Rep Ted Lieu (D-CA) is a USAF reserve colonel, former member of the Judge Advocate General Corps and holds a computer science degree — he's one of the four members of Congress with any formal computer science qualifications.
Lieu serves on the Oversight and Government Reform's subcommittee on information technology, which has been hearing testimony from law enforcement, attorneys general and other entities who want to end the use of effective cryptography by the US public, in order to eliminate technological impediments to surveillance.
After hearing some particularly technologically clueless and Constitutionally incoherent testimony from Suffolk County, Mass DA Daniel Conley, Lieu let him have it with both barrels. Lieu called the technological proposals for cryptographic back doors "technologically stupid," and the proposition that the state should prevent its citizens from being able to communicate in private "offensive."
It's a fundamental misunderstanding of the problem. Why do you think Apple and Google are doing this? It's because the public is demanding it. People like me: privacy advocates. A public does not want a an out of surveillance state. It is the public that is asking for this. Apple and Google didn't do this because they thought they would make less money. This is a private sector response to government overreach.
Then you make another statement that somehow these companies are not credible because they collect private data. Here's the difference: Apple and Google don't have coercive power. District attorneys do, the FBI does, the NSA does, and to me it's very simple to draw a privacy balance when it comes to law enforcement and privacy: just follow the damn Constitution.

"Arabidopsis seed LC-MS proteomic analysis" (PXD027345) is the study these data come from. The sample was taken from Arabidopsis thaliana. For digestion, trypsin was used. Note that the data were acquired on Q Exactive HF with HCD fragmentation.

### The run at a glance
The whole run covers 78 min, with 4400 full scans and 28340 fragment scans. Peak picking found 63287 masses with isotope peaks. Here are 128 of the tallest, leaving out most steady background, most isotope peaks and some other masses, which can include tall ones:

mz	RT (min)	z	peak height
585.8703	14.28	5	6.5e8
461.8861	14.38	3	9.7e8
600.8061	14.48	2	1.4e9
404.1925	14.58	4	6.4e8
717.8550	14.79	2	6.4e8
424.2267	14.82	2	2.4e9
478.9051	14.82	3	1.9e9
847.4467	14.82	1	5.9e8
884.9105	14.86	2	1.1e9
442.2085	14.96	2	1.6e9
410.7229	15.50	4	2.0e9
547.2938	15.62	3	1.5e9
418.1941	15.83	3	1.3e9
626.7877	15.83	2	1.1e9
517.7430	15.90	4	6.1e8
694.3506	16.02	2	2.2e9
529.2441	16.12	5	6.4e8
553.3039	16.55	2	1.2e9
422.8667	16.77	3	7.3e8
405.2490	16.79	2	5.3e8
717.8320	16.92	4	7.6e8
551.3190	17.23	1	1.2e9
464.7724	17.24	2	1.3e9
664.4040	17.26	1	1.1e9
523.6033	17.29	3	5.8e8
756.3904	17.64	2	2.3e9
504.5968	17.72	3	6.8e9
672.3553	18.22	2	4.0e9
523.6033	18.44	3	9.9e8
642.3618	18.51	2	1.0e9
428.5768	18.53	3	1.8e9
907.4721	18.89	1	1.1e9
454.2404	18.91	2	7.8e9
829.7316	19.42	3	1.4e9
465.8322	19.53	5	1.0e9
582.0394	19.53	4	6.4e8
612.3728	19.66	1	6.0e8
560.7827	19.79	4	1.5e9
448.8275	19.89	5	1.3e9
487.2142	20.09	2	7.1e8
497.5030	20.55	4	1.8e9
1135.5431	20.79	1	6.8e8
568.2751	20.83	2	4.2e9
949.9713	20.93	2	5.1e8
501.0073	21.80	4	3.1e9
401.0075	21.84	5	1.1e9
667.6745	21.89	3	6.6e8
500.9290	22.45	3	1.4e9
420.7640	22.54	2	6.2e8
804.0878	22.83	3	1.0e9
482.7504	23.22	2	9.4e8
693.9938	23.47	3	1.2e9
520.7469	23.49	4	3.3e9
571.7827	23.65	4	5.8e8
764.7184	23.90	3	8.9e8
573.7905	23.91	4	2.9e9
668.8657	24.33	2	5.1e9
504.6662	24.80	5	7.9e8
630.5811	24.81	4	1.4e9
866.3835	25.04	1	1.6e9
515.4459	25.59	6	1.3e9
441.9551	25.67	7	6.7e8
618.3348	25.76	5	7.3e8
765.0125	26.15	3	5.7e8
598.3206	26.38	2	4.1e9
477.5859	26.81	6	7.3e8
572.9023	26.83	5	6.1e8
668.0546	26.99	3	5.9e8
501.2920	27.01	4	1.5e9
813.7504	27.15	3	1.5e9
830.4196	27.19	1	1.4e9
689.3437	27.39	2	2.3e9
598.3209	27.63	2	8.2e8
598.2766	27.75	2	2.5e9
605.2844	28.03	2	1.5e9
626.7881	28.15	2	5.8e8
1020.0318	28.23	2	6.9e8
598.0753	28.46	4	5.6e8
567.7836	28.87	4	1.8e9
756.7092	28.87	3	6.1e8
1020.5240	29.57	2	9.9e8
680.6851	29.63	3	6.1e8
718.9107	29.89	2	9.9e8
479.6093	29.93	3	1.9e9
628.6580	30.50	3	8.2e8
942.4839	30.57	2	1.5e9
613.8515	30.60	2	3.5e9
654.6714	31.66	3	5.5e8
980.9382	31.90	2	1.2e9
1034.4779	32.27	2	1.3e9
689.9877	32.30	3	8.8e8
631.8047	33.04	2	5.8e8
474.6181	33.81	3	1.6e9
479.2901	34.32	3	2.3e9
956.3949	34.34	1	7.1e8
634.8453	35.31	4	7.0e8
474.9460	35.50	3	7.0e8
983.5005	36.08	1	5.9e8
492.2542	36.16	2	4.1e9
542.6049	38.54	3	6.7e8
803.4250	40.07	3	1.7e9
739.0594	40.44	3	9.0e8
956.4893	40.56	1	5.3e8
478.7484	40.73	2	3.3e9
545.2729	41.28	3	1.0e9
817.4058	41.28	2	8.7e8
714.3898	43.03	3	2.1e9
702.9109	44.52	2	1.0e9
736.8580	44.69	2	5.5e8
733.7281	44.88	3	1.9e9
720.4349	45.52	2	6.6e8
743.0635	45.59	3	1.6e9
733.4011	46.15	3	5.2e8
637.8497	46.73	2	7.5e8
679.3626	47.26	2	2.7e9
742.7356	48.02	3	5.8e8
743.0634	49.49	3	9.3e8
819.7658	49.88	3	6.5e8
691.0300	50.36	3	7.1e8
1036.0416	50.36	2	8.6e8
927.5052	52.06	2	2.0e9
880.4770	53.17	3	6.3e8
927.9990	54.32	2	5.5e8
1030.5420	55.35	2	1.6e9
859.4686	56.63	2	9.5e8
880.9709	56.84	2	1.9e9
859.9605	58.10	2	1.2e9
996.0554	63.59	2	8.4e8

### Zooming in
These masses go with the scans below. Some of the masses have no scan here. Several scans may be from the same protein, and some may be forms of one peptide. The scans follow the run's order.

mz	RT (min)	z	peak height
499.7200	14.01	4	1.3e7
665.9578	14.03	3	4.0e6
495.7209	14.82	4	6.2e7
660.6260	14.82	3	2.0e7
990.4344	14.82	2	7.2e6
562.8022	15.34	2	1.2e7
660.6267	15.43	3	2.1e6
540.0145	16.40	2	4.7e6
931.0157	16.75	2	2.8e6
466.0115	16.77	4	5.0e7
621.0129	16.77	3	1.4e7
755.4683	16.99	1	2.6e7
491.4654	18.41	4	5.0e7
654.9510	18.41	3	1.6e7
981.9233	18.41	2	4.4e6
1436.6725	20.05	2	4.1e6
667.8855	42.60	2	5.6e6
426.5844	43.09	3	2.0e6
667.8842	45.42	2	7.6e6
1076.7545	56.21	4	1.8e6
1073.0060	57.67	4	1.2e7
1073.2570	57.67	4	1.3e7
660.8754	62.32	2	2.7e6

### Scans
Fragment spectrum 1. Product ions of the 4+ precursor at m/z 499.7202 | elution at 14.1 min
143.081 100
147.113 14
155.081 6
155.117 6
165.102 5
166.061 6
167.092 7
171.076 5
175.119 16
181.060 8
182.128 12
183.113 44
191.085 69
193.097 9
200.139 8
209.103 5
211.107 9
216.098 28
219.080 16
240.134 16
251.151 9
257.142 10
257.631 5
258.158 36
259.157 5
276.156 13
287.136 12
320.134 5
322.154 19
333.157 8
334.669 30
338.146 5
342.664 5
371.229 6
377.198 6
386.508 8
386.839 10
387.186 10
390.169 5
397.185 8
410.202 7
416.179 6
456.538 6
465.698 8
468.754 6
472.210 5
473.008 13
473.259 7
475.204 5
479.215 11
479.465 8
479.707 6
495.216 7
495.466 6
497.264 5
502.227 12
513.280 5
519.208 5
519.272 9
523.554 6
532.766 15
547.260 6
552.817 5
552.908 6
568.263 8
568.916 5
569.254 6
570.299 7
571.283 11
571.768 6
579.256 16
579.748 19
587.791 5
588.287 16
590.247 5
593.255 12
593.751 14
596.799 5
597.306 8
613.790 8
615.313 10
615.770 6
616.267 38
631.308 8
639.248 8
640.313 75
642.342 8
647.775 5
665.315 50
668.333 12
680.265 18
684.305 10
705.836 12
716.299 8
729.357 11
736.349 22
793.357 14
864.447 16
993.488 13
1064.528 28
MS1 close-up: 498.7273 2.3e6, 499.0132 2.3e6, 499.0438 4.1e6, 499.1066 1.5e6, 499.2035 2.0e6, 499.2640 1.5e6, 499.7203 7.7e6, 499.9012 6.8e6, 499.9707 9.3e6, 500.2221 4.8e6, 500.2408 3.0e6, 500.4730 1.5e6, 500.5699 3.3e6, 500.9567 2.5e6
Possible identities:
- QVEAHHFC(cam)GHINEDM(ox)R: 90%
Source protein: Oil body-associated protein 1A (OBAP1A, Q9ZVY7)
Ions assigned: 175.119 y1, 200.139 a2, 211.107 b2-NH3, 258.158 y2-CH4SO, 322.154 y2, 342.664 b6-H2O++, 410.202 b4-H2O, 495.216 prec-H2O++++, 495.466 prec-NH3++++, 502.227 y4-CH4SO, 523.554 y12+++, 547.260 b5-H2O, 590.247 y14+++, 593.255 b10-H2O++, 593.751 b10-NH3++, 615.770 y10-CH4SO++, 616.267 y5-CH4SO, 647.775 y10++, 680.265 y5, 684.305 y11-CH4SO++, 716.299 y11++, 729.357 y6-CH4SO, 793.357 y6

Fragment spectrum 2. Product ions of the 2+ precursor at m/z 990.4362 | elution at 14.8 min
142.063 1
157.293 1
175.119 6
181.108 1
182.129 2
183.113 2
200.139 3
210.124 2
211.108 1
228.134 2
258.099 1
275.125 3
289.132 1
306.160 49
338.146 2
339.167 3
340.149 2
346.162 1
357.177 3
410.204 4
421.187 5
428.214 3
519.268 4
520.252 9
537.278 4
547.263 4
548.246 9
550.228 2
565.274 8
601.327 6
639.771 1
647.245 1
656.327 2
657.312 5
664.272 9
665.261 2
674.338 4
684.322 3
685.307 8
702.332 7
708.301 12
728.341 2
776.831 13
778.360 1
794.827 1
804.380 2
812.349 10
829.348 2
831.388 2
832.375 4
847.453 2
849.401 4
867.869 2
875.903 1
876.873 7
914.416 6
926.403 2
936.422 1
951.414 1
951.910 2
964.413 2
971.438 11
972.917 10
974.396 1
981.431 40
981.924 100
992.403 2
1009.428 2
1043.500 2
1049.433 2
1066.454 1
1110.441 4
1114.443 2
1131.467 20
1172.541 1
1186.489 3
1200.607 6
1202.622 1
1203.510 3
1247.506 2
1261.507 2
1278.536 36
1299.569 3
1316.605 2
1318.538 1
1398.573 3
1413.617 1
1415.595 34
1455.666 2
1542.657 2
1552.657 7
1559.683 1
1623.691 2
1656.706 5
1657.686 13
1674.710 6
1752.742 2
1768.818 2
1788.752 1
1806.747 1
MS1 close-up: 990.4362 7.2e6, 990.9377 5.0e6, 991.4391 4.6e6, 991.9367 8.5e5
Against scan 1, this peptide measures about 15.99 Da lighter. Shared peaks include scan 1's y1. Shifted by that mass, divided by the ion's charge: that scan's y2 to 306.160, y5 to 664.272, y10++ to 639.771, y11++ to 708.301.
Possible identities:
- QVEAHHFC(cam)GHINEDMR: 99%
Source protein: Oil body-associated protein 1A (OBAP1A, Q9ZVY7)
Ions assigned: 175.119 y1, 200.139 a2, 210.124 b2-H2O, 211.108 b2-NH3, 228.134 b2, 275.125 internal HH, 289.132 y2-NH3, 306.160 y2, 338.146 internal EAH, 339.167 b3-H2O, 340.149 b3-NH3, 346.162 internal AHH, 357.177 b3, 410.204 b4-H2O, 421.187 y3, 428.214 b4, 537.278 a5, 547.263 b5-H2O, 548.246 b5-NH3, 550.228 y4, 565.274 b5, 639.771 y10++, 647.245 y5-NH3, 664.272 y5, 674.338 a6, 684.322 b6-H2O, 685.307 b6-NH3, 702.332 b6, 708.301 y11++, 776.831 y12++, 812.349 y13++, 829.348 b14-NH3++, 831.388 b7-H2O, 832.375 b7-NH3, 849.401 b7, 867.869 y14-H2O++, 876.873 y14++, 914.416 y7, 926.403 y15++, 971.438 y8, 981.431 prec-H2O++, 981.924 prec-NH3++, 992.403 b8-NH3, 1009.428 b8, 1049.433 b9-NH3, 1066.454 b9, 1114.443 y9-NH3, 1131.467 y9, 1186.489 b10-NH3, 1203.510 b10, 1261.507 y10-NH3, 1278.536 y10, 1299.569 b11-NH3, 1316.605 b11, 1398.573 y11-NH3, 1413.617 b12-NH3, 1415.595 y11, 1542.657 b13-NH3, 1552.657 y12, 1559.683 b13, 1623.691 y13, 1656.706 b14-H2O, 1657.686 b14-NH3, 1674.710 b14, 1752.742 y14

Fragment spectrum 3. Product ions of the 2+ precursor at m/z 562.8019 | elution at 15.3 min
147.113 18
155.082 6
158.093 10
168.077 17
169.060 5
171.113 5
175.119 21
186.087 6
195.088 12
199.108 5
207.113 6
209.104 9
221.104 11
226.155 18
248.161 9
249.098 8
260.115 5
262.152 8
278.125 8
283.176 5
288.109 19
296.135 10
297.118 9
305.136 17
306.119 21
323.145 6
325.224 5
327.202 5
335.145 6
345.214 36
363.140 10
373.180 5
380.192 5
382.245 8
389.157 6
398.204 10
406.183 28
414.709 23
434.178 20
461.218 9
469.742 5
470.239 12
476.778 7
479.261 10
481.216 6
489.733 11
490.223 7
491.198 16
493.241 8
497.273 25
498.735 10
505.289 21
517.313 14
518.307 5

And because the NSA didn't do that and other law enforcement agencies didn't do that, you're seeing a vast public reaction to this. Because the NSA, your colleagues, have essentially violated the Fourth Amendment rights of every American citizen for years by seizing all of our phone records, by collecting our Internet traffic, that is now spilling over to other aspects of law enforcement. And if you want to get this fixed, I suggest you write to NSA: the FBI should tell the NSA, stop violating our rights. And then maybe you might have much more of the public on the side of supporting what law enforcement is asking for.
Then let me just conclude by saying I do agree with law enforcement that we live in a dangerous world. And that's why our founders put in the Constitution of the United States—that's why they put in the Fourth Amendment. Because they understand that an Orwellian overreaching federal government is one of the most dangerous things that this world can have. I yield back.
Irate Congressman gives cops easy rule: "just follow the damn Constitution" [Cyrus Farivar/Ars Technica]